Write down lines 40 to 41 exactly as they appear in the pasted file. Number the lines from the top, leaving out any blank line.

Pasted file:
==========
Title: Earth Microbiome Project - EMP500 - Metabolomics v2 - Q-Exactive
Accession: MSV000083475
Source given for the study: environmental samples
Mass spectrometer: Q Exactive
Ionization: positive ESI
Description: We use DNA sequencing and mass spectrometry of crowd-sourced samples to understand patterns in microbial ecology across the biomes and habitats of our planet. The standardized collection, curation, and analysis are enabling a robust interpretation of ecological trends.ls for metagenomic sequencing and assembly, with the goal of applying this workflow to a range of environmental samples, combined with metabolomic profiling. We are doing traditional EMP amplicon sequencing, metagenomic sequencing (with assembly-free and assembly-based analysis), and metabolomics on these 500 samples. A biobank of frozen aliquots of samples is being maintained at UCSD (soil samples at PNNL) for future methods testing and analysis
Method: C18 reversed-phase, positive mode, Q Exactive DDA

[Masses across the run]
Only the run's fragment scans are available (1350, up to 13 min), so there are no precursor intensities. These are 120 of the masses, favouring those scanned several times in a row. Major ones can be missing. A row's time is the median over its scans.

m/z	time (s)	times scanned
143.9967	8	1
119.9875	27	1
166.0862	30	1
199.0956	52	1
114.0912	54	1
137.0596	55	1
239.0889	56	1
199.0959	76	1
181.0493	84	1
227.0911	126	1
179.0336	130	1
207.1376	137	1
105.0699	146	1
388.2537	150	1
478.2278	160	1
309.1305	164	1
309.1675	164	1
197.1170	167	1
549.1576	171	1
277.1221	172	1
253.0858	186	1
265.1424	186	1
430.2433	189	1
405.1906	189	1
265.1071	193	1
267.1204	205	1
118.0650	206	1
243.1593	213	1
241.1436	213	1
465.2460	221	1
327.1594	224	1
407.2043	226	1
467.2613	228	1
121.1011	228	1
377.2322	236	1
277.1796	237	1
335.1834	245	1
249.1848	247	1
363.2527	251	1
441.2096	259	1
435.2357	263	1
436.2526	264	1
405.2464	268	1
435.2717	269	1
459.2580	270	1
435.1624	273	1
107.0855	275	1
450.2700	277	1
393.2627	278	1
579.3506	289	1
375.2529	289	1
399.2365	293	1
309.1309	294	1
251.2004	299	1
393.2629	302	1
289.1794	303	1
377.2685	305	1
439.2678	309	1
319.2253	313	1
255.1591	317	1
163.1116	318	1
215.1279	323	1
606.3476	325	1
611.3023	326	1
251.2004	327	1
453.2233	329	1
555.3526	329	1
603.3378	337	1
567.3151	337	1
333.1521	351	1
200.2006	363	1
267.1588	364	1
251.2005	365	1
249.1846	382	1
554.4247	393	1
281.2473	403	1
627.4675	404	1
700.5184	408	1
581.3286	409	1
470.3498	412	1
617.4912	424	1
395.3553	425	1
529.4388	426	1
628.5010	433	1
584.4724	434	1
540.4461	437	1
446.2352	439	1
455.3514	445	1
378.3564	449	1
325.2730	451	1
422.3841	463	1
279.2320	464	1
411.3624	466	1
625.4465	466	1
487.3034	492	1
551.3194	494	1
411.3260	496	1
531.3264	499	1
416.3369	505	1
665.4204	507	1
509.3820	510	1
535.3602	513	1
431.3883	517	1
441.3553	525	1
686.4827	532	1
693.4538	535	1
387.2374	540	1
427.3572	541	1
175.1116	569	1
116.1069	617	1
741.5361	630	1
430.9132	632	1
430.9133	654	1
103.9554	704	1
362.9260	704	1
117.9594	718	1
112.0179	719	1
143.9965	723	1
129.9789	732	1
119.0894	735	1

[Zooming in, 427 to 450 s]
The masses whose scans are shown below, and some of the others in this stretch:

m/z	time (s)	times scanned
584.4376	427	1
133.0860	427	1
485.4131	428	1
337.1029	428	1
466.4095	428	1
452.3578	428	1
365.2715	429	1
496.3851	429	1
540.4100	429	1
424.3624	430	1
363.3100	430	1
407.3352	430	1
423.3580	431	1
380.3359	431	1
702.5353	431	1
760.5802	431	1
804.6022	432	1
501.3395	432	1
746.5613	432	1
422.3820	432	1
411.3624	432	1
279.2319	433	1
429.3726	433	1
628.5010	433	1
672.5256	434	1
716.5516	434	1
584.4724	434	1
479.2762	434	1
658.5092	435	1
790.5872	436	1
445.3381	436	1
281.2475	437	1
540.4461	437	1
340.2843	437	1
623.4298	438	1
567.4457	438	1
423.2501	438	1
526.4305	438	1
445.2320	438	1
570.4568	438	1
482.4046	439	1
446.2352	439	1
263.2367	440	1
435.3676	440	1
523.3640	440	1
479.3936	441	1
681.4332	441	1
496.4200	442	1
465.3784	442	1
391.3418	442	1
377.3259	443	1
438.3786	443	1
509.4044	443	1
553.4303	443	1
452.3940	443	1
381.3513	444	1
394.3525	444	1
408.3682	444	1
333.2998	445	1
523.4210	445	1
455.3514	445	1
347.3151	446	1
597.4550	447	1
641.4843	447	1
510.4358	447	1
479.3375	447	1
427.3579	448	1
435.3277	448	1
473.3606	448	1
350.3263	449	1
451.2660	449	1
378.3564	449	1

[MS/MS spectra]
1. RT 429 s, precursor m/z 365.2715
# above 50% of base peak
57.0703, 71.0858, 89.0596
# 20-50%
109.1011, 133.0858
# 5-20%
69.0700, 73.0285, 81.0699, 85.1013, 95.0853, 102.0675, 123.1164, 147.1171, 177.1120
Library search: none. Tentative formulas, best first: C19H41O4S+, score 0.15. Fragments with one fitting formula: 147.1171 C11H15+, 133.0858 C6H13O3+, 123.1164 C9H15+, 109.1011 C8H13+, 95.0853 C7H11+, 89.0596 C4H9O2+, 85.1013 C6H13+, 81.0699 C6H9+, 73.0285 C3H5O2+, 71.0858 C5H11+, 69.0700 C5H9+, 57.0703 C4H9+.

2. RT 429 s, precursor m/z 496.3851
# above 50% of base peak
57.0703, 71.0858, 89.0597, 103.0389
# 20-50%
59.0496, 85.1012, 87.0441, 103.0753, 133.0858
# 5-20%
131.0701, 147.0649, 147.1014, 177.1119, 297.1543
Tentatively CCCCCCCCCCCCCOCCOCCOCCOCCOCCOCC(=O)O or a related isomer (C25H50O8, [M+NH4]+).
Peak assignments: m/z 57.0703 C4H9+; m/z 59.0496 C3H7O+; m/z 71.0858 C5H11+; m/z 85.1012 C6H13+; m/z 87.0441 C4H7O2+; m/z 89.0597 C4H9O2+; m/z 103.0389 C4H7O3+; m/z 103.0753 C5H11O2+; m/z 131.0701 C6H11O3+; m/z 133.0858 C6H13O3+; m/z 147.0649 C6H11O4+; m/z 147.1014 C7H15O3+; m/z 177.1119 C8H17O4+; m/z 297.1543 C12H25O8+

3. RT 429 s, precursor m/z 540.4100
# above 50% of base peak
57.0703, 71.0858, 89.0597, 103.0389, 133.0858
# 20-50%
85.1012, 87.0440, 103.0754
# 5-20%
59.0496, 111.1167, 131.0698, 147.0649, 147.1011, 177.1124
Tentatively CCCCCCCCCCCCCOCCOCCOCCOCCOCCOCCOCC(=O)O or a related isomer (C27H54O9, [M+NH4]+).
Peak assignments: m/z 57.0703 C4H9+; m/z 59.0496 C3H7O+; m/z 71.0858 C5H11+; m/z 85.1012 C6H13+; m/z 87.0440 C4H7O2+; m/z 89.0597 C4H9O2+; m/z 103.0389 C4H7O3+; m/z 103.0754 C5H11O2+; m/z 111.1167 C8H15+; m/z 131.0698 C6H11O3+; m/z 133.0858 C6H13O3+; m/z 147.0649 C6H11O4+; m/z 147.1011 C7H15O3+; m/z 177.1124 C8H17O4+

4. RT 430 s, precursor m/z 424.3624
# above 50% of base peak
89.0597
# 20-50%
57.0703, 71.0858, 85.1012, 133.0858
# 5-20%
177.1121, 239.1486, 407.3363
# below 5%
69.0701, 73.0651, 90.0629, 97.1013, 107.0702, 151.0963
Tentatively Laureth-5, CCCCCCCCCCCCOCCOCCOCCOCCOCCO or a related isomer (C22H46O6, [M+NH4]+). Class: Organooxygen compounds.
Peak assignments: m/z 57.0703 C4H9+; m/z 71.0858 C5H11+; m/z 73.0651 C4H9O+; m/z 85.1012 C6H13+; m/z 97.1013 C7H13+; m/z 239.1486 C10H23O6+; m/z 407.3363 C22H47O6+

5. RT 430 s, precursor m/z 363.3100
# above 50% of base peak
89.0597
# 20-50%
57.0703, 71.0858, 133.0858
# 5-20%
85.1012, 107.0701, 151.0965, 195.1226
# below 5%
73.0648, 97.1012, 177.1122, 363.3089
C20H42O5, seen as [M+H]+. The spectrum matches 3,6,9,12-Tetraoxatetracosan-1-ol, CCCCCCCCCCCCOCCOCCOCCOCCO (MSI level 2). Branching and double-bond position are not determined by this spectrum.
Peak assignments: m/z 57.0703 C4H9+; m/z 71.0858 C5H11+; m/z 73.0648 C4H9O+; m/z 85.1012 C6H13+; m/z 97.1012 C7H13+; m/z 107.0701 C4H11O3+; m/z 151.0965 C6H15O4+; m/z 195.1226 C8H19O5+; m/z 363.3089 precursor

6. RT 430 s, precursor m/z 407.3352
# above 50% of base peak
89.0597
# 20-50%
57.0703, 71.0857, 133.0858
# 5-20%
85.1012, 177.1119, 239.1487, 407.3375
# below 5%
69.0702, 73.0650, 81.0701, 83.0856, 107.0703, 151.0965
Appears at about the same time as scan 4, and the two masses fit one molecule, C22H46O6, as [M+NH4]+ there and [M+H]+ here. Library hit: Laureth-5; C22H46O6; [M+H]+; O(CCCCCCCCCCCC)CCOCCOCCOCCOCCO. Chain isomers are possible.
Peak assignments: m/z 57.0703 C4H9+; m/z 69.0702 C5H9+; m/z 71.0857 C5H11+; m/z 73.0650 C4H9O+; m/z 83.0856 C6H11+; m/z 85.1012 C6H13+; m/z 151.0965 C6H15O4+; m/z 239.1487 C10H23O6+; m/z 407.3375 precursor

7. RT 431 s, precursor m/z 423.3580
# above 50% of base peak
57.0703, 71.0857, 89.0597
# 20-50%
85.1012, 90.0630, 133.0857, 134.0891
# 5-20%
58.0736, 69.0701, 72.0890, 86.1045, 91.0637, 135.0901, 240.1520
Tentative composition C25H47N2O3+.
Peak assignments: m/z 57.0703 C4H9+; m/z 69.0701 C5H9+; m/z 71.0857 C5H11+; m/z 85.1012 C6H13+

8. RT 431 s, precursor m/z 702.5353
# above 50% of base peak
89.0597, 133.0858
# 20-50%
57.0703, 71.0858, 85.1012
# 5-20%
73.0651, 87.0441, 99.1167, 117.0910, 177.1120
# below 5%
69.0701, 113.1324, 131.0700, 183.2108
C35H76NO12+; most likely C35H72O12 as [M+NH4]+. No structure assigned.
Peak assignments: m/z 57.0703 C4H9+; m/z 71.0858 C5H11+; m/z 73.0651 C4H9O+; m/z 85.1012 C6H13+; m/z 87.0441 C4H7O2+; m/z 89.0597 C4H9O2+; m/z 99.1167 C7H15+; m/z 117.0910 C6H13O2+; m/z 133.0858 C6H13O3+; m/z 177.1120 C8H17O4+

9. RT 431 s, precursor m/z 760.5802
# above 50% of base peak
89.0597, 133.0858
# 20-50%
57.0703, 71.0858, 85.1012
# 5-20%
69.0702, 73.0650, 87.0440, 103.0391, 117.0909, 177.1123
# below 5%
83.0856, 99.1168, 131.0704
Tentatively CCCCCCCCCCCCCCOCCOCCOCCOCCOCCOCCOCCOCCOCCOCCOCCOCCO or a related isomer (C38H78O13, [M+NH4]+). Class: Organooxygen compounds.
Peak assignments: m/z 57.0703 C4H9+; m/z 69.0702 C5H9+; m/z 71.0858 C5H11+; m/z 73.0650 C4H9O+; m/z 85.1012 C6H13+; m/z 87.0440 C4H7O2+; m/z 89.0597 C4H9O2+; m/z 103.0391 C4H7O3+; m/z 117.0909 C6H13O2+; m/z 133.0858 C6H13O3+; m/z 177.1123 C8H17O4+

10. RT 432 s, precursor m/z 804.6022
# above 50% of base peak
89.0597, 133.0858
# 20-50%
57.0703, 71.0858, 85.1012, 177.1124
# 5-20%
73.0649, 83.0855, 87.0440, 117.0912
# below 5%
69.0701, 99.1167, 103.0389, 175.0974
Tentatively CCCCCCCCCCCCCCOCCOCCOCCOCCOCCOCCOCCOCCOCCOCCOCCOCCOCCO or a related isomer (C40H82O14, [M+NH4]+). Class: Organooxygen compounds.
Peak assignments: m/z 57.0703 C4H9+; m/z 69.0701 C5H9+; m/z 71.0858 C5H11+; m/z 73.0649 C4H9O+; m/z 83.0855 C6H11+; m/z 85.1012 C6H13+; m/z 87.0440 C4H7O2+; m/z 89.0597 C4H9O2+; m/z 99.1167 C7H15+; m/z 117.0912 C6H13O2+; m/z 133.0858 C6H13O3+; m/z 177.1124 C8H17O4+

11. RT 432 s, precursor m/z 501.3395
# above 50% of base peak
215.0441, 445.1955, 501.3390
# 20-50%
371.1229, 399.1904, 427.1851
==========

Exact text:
465.2460	221	1
327.1594	224	1